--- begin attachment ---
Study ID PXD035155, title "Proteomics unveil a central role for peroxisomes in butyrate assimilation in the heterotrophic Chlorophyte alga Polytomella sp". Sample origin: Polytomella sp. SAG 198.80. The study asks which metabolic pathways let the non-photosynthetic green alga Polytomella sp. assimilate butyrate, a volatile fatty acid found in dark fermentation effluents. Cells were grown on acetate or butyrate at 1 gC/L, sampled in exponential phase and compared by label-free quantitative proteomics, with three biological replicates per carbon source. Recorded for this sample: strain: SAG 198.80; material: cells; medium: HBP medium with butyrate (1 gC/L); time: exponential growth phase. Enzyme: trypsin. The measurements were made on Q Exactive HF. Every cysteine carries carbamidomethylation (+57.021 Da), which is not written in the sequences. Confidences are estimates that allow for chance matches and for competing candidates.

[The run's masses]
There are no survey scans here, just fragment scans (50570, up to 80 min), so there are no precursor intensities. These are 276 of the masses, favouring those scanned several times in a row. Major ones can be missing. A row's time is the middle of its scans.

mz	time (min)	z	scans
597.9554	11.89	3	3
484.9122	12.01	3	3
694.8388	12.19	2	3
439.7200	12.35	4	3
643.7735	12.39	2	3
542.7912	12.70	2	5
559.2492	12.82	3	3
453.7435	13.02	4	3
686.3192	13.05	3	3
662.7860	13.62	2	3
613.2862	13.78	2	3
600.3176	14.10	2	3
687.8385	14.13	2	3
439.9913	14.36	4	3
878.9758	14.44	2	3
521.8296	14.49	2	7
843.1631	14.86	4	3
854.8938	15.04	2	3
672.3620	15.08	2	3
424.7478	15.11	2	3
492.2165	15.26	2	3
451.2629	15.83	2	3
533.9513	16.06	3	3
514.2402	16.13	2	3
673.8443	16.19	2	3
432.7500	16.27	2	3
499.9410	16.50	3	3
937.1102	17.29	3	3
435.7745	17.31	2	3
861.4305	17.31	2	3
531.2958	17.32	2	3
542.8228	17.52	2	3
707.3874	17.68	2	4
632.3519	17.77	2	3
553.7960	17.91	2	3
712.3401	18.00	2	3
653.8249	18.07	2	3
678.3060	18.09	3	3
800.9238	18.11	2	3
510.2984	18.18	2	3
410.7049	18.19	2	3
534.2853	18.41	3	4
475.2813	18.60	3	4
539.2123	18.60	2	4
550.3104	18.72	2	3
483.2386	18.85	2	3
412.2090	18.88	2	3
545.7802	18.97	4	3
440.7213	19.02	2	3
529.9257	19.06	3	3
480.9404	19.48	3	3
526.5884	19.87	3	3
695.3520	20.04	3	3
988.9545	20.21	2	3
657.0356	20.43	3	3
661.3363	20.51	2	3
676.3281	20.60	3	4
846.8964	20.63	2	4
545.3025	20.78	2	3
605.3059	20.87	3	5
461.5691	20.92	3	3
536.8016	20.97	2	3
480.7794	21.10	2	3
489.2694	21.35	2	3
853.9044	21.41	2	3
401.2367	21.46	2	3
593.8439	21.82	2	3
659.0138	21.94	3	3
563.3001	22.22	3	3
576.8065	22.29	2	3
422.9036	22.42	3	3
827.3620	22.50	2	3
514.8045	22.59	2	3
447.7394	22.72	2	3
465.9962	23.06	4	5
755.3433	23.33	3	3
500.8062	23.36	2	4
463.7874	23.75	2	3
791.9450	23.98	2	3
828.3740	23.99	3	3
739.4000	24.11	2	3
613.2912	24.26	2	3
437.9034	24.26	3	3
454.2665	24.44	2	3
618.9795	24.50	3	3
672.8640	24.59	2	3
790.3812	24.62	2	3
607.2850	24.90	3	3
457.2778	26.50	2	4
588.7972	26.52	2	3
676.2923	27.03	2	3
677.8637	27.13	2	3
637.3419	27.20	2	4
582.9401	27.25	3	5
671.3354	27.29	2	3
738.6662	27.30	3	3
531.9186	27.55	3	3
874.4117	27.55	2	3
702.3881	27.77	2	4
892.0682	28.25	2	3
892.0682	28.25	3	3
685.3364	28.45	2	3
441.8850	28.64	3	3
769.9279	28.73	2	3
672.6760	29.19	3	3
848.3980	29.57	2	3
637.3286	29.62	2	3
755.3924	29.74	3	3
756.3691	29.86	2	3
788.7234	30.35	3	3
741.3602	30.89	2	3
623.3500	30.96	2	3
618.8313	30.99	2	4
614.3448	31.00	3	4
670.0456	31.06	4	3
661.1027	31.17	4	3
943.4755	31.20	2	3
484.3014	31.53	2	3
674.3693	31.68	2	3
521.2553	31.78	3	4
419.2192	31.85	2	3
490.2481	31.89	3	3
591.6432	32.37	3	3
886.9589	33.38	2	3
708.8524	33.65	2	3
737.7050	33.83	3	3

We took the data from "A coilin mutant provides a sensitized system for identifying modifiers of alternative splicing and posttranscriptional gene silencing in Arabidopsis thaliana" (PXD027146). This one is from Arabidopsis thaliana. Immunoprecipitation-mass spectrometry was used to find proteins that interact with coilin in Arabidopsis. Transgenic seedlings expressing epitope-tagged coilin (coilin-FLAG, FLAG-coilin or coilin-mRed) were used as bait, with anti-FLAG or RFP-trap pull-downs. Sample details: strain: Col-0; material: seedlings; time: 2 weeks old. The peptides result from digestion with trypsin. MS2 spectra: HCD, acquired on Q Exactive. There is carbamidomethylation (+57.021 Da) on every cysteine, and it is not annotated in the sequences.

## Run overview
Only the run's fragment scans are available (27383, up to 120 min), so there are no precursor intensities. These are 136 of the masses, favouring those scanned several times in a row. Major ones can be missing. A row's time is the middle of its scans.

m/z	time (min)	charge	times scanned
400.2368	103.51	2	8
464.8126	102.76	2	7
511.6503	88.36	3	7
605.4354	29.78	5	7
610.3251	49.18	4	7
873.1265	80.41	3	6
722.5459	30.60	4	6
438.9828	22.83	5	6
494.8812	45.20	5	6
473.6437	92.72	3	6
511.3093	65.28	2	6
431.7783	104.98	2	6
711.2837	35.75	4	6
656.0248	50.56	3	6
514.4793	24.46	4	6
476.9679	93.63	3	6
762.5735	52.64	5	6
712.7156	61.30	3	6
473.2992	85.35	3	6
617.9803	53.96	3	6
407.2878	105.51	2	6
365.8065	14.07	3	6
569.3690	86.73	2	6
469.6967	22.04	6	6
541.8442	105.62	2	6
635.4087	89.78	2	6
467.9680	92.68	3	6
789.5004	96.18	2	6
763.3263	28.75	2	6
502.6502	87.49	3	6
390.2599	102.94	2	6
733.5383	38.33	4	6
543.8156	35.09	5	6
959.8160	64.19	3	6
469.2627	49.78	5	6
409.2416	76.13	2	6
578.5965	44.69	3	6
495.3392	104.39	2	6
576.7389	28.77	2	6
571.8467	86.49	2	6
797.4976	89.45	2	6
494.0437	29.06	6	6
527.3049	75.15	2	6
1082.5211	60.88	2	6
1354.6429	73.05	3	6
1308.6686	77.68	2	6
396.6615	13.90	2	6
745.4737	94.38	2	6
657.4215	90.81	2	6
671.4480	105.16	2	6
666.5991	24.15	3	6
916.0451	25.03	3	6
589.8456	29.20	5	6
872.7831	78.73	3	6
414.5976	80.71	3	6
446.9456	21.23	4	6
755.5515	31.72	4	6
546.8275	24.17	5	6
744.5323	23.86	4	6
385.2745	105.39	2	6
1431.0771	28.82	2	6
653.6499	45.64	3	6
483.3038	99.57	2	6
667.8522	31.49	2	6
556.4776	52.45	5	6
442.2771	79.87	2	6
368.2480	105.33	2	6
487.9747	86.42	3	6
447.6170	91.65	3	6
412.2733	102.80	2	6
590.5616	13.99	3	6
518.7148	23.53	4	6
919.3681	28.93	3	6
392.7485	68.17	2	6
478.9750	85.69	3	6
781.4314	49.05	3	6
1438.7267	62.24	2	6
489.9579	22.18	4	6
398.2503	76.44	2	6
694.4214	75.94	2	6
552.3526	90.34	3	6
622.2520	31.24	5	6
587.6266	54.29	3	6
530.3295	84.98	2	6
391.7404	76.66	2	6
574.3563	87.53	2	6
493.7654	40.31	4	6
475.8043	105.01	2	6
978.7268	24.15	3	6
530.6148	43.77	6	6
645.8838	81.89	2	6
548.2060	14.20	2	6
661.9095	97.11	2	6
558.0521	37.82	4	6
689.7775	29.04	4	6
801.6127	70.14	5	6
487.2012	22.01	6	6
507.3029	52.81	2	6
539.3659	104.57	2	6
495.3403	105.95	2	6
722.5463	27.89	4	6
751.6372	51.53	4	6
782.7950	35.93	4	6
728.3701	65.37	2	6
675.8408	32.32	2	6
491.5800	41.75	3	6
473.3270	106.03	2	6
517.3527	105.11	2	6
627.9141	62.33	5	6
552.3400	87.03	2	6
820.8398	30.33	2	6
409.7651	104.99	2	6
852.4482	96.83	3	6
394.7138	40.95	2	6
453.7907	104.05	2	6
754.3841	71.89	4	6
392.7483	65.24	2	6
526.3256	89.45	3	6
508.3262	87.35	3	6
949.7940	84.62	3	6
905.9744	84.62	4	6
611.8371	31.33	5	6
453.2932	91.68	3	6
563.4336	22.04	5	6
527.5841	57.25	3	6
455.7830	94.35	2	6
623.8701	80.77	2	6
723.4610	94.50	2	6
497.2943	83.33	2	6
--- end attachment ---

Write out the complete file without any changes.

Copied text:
Study ID PXD035155, title "Proteomics unveil a central role for peroxisomes in butyrate assimilation in the heterotrophic Chlorophyte alga Polytomella sp". Sample origin: Polytomella sp. SAG 198.80. The study asks which metabolic pathways let the non-photosynthetic green alga Polytomella sp. assimilate butyrate, a volatile fatty acid found in dark fermentation effluents. Cells were grown on acetate or butyrate at 1 gC/L, sampled in exponential phase and compared by label-free quantitative proteomics, with three biological replicates per carbon source. Recorded for this sample: strain: SAG 198.80; material: cells; medium: HBP medium with butyrate (1 gC/L); time: exponential growth phase. Enzyme: trypsin. The measurements were made on Q Exactive HF. Every cysteine carries carbamidomethylation (+57.021 Da), which is not written in the sequences. Confidences are estimates that allow for chance matches and for competing candidates.

[The run's masses]
There are no survey scans here, just fragment scans (50570, up to 80 min), so there are no precursor intensities. These are 276 of the masses, favouring those scanned several times in a row. Major ones can be missing. A row's time is the middle of its scans.

mz	time (min)	z	scans
597.9554	11.89	3	3
484.9122	12.01	3	3
694.8388	12.19	2	3
439.7200	12.35	4	3
643.7735	12.39	2	3
542.7912	12.70	2	5
559.2492	12.82	3	3
453.7435	13.02	4	3
686.3192	13.05	3	3
662.7860	13.62	2	3
613.2862	13.78	2	3
600.3176	14.10	2	3
687.8385	14.13	2	3
439.9913	14.36	4	3
878.9758	14.44	2	3
521.8296	14.49	2	7
843.1631	14.86	4	3
854.8938	15.04	2	3
672.3620	15.08	2	3
424.7478	15.11	2	3
492.2165	15.26	2	3
451.2629	15.83	2	3
533.9513	16.06	3	3
514.2402	16.13	2	3
673.8443	16.19	2	3
432.7500	16.27	2	3
499.9410	16.50	3	3
937.1102	17.29	3	3
435.7745	17.31	2	3
861.4305	17.31	2	3
531.2958	17.32	2	3
542.8228	17.52	2	3
707.3874	17.68	2	4
632.3519	17.77	2	3
553.7960	17.91	2	3
712.3401	18.00	2	3
653.8249	18.07	2	3
678.3060	18.09	3	3
800.9238	18.11	2	3
510.2984	18.18	2	3
410.7049	18.19	2	3
534.2853	18.41	3	4
475.2813	18.60	3	4
539.2123	18.60	2	4
550.3104	18.72	2	3
483.2386	18.85	2	3
412.2090	18.88	2	3
545.7802	18.97	4	3
440.7213	19.02	2	3
529.9257	19.06	3	3
480.9404	19.48	3	3
526.5884	19.87	3	3
695.3520	20.04	3	3
988.9545	20.21	2	3
657.0356	20.43	3	3
661.3363	20.51	2	3
676.3281	20.60	3	4
846.8964	20.63	2	4
545.3025	20.78	2	3
605.3059	20.87	3	5
461.5691	20.92	3	3
536.8016	20.97	2	3
480.7794	21.10	2	3
489.2694	21.35	2	3
853.9044	21.41	2	3
401.2367	21.46	2	3
593.8439	21.82	2	3
659.0138	21.94	3	3
563.3001	22.22	3	3
576.8065	22.29	2	3
422.9036	22.42	3	3
827.3620	22.50	2	3
514.8045	22.59	2	3
447.7394	22.72	2	3
465.9962	23.06	4	5
755.3433	23.33	3	3
500.8062	23.36	2	4
463.7874	23.75	2	3
791.9450	23.98	2	3
828.3740	23.99	3	3
739.4000	24.11	2	3
613.2912	24.26	2	3
437.9034	24.26	3	3
454.2665	24.44	2	3
618.9795	24.50	3	3
672.8640	24.59	2	3
790.3812	24.62	2	3
607.2850	24.90	3	3
457.2778	26.50	2	4
588.7972	26.52	2	3
676.2923	27.03	2	3
677.8637	27.13	2	3
637.3419	27.20	2	4
582.9401	27.25	3	5
671.3354	27.29	2	3
738.6662	27.30	3	3
531.9186	27.55	3	3
874.4117	27.55	2	3
702.3881	27.77	2	4
892.0682	28.25	2	3
892.0682	28.25	3	3
685.3364	28.45	2	3
441.8850	28.64	3	3
769.9279	28.73	2	3
672.6760	29.19	3	3
848.3980	29.57	2	3
637.3286	29.62	2	3
755.3924	29.74	3	3
756.3691	29.86	2	3
788.7234	30.35	3	3
741.3602	30.89	2	3
623.3500	30.96	2	3
618.8313	30.99	2	4
614.3448	31.00	3	4
670.0456	31.06	4	3
661.1027	31.17	4	3
943.4755	31.20	2	3
484.3014	31.53	2	3
674.3693	31.68	2	3
521.2553	31.78	3	4
419.2192	31.85	2	3
490.2481	31.89	3	3
591.6432	32.37	3	3
886.9589	33.38	2	3
708.8524	33.65	2	3
737.7050	33.83	3	3

We took the data from "A coilin mutant provides a sensitized system for identifying modifiers of alternative splicing and posttranscriptional gene silencing in Arabidopsis thaliana" (PXD027146). This one is from Arabidopsis thaliana. Immunoprecipitation-mass spectrometry was used to find proteins that interact with coilin in Arabidopsis. Transgenic seedlings expressing epitope-tagged coilin (coilin-FLAG, FLAG-coilin or coilin-mRed) were used as bait, with anti-FLAG or RFP-trap pull-downs. Sample details: strain: Col-0; material: seedlings; time: 2 weeks old. The peptides result from digestion with trypsin. MS2 spectra: HCD, acquired on Q Exactive. There is carbamidomethylation (+57.021 Da) on every cysteine, and it is not annotated in the sequences.

## Run overview
Only the run's fragment scans are available (27383, up to 120 min), so there are no precursor intensities. These are 136 of the masses, favouring those scanned several times in a row. Major ones can be missing. A row's time is the middle of its scans.

m/z	time (min)	charge	times scanned
400.2368	103.51	2	8
464.8126	102.76	2	7
511.6503	88.36	3	7
605.4354	29.78	5	7
610.3251	49.18	4	7
873.1265	80.41	3	6
722.5459	30.60	4	6
438.9828	22.83	5	6
494.8812	45.20	5	6
473.6437	92.72	3	6
511.3093	65.28	2	6
431.7783	104.98	2	6
711.2837	35.75	4	6
656.0248	50.56	3	6
514.4793	24.46	4	6
476.9679	93.63	3	6
762.5735	52.64	5	6
712.7156	61.30	3	6
473.2992	85.35	3	6
617.9803	53.96	3	6
407.2878	105.51	2	6
365.8065	14.07	3	6
569.3690	86.73	2	6
469.6967	22.04	6	6
541.8442	105.62	2	6
635.4087	89.78	2	6
467.9680	92.68	3	6
789.5004	96.18	2	6
763.3263	28.75	2	6
502.6502	87.49	3	6
390.2599	102.94	2	6
733.5383	38.33	4	6
543.8156	35.09	5	6
959.8160	64.19	3	6
469.2627	49.78	5	6
409.2416	76.13	2	6
578.5965	44.69	3	6
495.3392	104.39	2	6
576.7389	28.77	2	6
571.8467	86.49	2	6
797.4976	89.45	2	6
494.0437	29.06	6	6
527.3049	75.15	2	6
1082.5211	60.88	2	6
1354.6429	73.05	3	6
1308.6686	77.68	2	6
396.6615	13.90	2	6
745.4737	94.38	2	6
657.4215	90.81	2	6
671.4480	105.16	2	6
666.5991	24.15	3	6
916.0451	25.03	3	6
589.8456	29.20	5	6
872.7831	78.73	3	6
414.5976	80.71	3	6
446.9456	21.23	4	6
755.5515	31.72	4	6
546.8275	24.17	5	6
744.5323	23.86	4	6
385.2745	105.39	2	6
1431.0771	28.82	2	6
653.6499	45.64	3	6
483.3038	99.57	2	6
667.8522	31.49	2	6
556.4776	52.45	5	6
442.2771	79.87	2	6
368.2480	105.33	2	6
487.9747	86.42	3	6
447.6170	91.65	3	6
412.2733	102.80	2	6
590.5616	13.99	3	6
518.7148	23.53	4	6
919.3681	28.93	3	6
392.7485	68.17	2	6
478.9750	85.69	3	6
781.4314	49.05	3	6
1438.7267	62.24	2	6
489.9579	22.18	4	6
398.2503	76.44	2	6
694.4214	75.94	2	6
552.3526	90.34	3	6
622.2520	31.24	5	6
587.6266	54.29	3	6
530.3295	84.98	2	6
391.7404	76.66	2	6
574.3563	87.53	2	6
493.7654	40.31	4	6
475.8043	105.01	2	6
978.7268	24.15	3	6
530.6148	43.77	6	6
645.8838	81.89	2	6
548.2060	14.20	2	6
661.9095	97.11	2	6
558.0521	37.82	4	6
689.7775	29.04	4	6
801.6127	70.14	5	6
487.2012	22.01	6	6
507.3029	52.81	2	6
539.3659	104.57	2	6
495.3403	105.95	2	6
722.5463	27.89	4	6
751.6372	51.53	4	6
782.7950	35.93	4	6
728.3701	65.37	2	6
675.8408	32.32	2	6
491.5800	41.75	3	6
473.3270	106.03	2	6
517.3527	105.11	2	6
627.9141	62.33	5	6
552.3400	87.03	2	6
820.8398	30.33	2	6
409.7651	104.99	2	6
852.4482	96.83	3	6
394.7138	40.95	2	6
453.7907	104.05	2	6
754.3841	71.89	4	6
392.7483	65.24	2	6
526.3256	89.45	3	6
508.3262	87.35	3	6
949.7940	84.62	3	6
905.9744	84.62	4	6
611.8371	31.33	5	6
453.2932	91.68	3	6
563.4336	22.04	5	6
527.5841	57.25	3	6
455.7830	94.35	2	6
623.8701	80.77	2	6
723.4610	94.50	2	6
497.2943	83.33	2	6